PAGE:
The RESTful application you create is a simple Employee Directory application.

The application has two main parts.

  • A microservice back end (written in Java)
  • A web service client (written in HTML, CSS and JavaScript)

The two parts demonstrate how a front end interacts with a microservices back end.

About the Microservices-Based Back End

The back end of the application is a microservice that's coded in Java and uses libraries from the Helidon project

The core of the application is the Main class and the EmployeeService class. The Main class loads the microservice and starts a Netty web server. The EmployeeService class defines the end points for the application and handles requests and responses. The application has only one microservice. But, a typical production application is likely to contain more services.

Note that the application is designed to be stateless. All data should be pushed to the database for persistence. This approach allows you to scale the application easily.


The application implements the data access object (DAO) pattern and can be configured for two persistence stores. By default, the application uses a mock database written with in-memory ArrayList classes so you can test the application locally or in a Kubernetes cluster without a database connection. This configuration is selected in the src\main\resources\application.yaml file by setting the drivertype to Array. This guide only covers the ArrayList version of the application without a formal database.

To connect the application to an Oracle database, edit the src\main\resources\application.yaml file, fill the user, password, and hosturl properties and set the drivertype property to Oracle. This application configuration allows you to use an Oracle database as a persistence store. The code for using an Oracle database for persistence is not covered in this guide.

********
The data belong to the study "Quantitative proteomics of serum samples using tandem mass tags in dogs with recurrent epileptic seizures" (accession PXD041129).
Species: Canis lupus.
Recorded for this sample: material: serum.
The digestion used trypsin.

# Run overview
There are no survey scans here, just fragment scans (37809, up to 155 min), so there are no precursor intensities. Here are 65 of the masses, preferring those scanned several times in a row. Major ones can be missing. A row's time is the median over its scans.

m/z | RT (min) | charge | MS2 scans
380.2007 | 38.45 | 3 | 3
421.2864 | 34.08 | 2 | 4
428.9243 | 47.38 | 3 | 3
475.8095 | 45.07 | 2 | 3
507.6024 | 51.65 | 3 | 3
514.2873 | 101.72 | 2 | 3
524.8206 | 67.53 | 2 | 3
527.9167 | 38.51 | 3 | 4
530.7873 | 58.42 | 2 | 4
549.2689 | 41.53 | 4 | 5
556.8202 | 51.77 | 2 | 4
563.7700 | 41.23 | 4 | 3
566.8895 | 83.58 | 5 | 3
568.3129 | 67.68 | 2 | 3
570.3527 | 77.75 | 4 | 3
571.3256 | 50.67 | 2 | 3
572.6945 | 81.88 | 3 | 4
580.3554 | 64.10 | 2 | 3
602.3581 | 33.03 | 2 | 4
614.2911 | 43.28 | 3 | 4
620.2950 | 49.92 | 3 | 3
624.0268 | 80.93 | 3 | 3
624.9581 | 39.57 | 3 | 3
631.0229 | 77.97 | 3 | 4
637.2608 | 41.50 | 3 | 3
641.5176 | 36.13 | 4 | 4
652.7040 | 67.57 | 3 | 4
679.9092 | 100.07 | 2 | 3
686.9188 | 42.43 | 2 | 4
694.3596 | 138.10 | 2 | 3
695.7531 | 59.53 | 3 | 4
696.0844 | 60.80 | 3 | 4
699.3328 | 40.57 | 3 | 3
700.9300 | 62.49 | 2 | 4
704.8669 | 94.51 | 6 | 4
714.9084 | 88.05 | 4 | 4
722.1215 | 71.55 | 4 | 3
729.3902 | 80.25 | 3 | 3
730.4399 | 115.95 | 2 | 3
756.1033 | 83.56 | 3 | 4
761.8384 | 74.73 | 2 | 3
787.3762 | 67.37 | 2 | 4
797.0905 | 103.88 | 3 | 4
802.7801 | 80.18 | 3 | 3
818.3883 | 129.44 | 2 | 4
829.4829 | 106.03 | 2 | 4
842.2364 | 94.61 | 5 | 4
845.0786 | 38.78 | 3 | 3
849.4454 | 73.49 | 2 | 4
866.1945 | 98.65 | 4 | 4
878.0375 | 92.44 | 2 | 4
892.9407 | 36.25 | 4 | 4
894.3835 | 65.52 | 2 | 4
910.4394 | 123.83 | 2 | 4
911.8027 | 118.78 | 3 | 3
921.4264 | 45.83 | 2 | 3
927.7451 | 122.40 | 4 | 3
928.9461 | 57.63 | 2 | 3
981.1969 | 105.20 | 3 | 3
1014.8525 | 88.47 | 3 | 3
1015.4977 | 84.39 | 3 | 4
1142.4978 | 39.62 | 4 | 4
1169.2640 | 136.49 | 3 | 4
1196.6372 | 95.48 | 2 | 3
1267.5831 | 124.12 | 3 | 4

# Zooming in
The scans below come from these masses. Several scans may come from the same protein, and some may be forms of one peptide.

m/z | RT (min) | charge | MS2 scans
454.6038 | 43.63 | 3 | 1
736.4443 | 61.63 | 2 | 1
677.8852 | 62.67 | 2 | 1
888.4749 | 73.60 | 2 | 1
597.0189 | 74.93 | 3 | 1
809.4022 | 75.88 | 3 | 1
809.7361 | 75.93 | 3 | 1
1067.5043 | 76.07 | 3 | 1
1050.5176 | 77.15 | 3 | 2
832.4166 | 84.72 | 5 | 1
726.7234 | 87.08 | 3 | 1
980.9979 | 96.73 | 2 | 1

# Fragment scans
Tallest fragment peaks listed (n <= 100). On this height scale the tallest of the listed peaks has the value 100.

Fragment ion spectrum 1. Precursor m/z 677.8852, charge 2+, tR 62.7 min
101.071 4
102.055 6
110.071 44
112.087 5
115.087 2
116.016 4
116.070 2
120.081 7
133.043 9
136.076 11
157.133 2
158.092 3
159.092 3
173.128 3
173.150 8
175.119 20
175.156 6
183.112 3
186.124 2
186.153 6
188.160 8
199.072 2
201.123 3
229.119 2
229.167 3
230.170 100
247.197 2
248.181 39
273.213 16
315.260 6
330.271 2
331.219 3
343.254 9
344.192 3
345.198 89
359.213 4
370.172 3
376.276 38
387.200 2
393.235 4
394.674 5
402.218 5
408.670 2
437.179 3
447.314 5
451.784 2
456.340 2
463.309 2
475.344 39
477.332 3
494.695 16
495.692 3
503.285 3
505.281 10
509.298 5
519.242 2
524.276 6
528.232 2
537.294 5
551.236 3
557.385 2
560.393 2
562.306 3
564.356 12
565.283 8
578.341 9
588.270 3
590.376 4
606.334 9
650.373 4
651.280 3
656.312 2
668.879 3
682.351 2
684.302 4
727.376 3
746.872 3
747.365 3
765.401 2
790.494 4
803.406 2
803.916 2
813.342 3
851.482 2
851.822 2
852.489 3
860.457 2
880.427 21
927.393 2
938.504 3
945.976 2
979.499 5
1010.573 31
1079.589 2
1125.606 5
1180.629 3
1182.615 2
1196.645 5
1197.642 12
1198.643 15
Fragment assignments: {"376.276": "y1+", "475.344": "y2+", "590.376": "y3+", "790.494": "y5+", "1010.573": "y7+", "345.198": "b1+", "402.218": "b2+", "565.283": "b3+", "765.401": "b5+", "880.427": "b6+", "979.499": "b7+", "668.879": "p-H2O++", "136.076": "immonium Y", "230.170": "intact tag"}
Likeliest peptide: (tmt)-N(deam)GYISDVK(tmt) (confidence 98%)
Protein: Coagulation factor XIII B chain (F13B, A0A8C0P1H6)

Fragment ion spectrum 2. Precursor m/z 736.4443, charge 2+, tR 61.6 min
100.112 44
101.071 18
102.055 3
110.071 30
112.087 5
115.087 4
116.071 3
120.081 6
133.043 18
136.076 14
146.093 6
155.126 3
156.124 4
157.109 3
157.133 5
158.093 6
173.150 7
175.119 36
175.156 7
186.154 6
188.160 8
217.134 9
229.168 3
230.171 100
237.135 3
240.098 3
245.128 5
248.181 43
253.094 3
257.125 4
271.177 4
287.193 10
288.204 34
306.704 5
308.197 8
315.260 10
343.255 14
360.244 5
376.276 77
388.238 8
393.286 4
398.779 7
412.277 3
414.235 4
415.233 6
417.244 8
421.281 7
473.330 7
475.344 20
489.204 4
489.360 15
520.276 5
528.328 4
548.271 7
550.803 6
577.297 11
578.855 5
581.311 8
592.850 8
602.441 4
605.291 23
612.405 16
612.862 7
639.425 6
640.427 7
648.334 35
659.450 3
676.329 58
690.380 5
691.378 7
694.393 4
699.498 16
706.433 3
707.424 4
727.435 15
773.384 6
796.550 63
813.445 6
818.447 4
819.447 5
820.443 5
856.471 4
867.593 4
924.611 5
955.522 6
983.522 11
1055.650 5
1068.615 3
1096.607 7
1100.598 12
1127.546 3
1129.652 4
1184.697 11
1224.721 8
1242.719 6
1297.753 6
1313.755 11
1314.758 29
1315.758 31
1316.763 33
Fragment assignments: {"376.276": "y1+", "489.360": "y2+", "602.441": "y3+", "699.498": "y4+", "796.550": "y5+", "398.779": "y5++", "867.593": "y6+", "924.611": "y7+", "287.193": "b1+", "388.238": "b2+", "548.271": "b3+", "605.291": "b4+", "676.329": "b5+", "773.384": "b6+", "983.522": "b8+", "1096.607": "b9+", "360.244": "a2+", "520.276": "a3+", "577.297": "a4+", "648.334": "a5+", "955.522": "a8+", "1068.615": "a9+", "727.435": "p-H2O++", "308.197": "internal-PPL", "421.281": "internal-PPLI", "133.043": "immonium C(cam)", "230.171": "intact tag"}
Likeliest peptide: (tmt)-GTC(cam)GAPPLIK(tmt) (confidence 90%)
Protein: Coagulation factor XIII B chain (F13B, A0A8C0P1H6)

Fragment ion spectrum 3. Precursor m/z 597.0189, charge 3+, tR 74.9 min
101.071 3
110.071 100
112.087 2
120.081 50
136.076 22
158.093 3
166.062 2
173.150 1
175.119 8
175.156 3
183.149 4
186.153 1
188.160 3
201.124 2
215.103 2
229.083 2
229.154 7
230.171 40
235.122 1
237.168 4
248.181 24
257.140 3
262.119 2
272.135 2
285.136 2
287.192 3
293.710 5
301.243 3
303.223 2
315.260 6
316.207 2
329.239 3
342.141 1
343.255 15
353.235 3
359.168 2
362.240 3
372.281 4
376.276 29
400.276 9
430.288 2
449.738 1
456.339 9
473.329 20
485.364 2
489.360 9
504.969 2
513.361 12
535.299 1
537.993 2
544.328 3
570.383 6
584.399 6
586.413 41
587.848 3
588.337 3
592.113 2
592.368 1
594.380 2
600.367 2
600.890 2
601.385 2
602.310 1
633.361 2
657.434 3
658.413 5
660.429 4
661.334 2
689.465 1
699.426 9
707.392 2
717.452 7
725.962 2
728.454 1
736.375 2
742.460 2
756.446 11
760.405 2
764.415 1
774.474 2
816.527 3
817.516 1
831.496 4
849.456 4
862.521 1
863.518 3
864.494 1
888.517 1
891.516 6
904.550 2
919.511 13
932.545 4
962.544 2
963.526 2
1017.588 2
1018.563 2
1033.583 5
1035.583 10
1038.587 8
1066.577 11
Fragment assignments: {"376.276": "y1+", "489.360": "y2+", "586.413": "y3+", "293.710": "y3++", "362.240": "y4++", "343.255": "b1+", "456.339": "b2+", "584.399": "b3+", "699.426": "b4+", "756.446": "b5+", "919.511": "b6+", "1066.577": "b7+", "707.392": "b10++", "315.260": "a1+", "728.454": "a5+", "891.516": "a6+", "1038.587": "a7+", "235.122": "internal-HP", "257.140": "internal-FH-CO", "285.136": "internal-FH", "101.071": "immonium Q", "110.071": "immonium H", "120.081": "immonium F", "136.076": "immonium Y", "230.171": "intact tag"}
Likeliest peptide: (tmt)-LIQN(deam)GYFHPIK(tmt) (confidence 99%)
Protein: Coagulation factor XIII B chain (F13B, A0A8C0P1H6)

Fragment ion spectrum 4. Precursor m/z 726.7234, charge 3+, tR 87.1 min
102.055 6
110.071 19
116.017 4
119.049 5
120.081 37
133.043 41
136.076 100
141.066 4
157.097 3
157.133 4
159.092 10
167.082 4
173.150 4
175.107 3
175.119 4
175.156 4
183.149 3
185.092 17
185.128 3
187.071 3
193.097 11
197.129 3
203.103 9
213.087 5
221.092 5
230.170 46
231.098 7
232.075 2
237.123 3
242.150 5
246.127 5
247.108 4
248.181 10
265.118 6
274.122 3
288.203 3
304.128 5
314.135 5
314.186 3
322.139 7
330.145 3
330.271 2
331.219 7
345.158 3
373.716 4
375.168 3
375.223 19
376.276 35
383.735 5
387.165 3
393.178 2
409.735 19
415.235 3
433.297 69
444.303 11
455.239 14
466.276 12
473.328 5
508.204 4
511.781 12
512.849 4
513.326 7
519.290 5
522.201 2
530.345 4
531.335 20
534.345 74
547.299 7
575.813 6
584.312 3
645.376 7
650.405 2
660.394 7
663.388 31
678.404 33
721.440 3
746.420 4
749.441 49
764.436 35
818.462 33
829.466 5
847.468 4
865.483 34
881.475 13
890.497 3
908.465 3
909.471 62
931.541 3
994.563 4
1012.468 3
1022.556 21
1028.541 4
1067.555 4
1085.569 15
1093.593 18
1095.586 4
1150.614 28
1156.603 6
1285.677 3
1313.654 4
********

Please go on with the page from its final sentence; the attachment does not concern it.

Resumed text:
If more than one instance of the application is present in an application cluster, then new data is not replicated across nodes. Keep this in mind when testing.

About the Client

The client you use to access the microservice is coded using HTML, CSS, and JavaScript.

The application is written using a combination of BootStrap and jQuery. The application client is included with the source of the Java back end. When the application is built, the application directory is copied to the /public directory and is available to load from your browser at http://hostname:8080/public/index.html.

By default, the client looks for the microservice on the current host using port 8080.

About the REST Service

The REST back end is implemented in Java using the Helidon server. The server implements a few search operations along with standard create, read, update, and delete (CRUD) operations. The list of endpoints includes:

Endpoint Method Description
/ GET Get all employees
/lastname/{name} GET Search all lastname fields for the value provided in "name"
/department/{name} GET Search all department fields for the value passed in "name".
/title/{name} GET Search all title fields for the value provided in "name".
/ POST Add a new employee.
/{id} GET Get an employee by ID.
/{id} UPDATE Update an employee by ID.
/{id} DELETE Delete an Employee based on ID.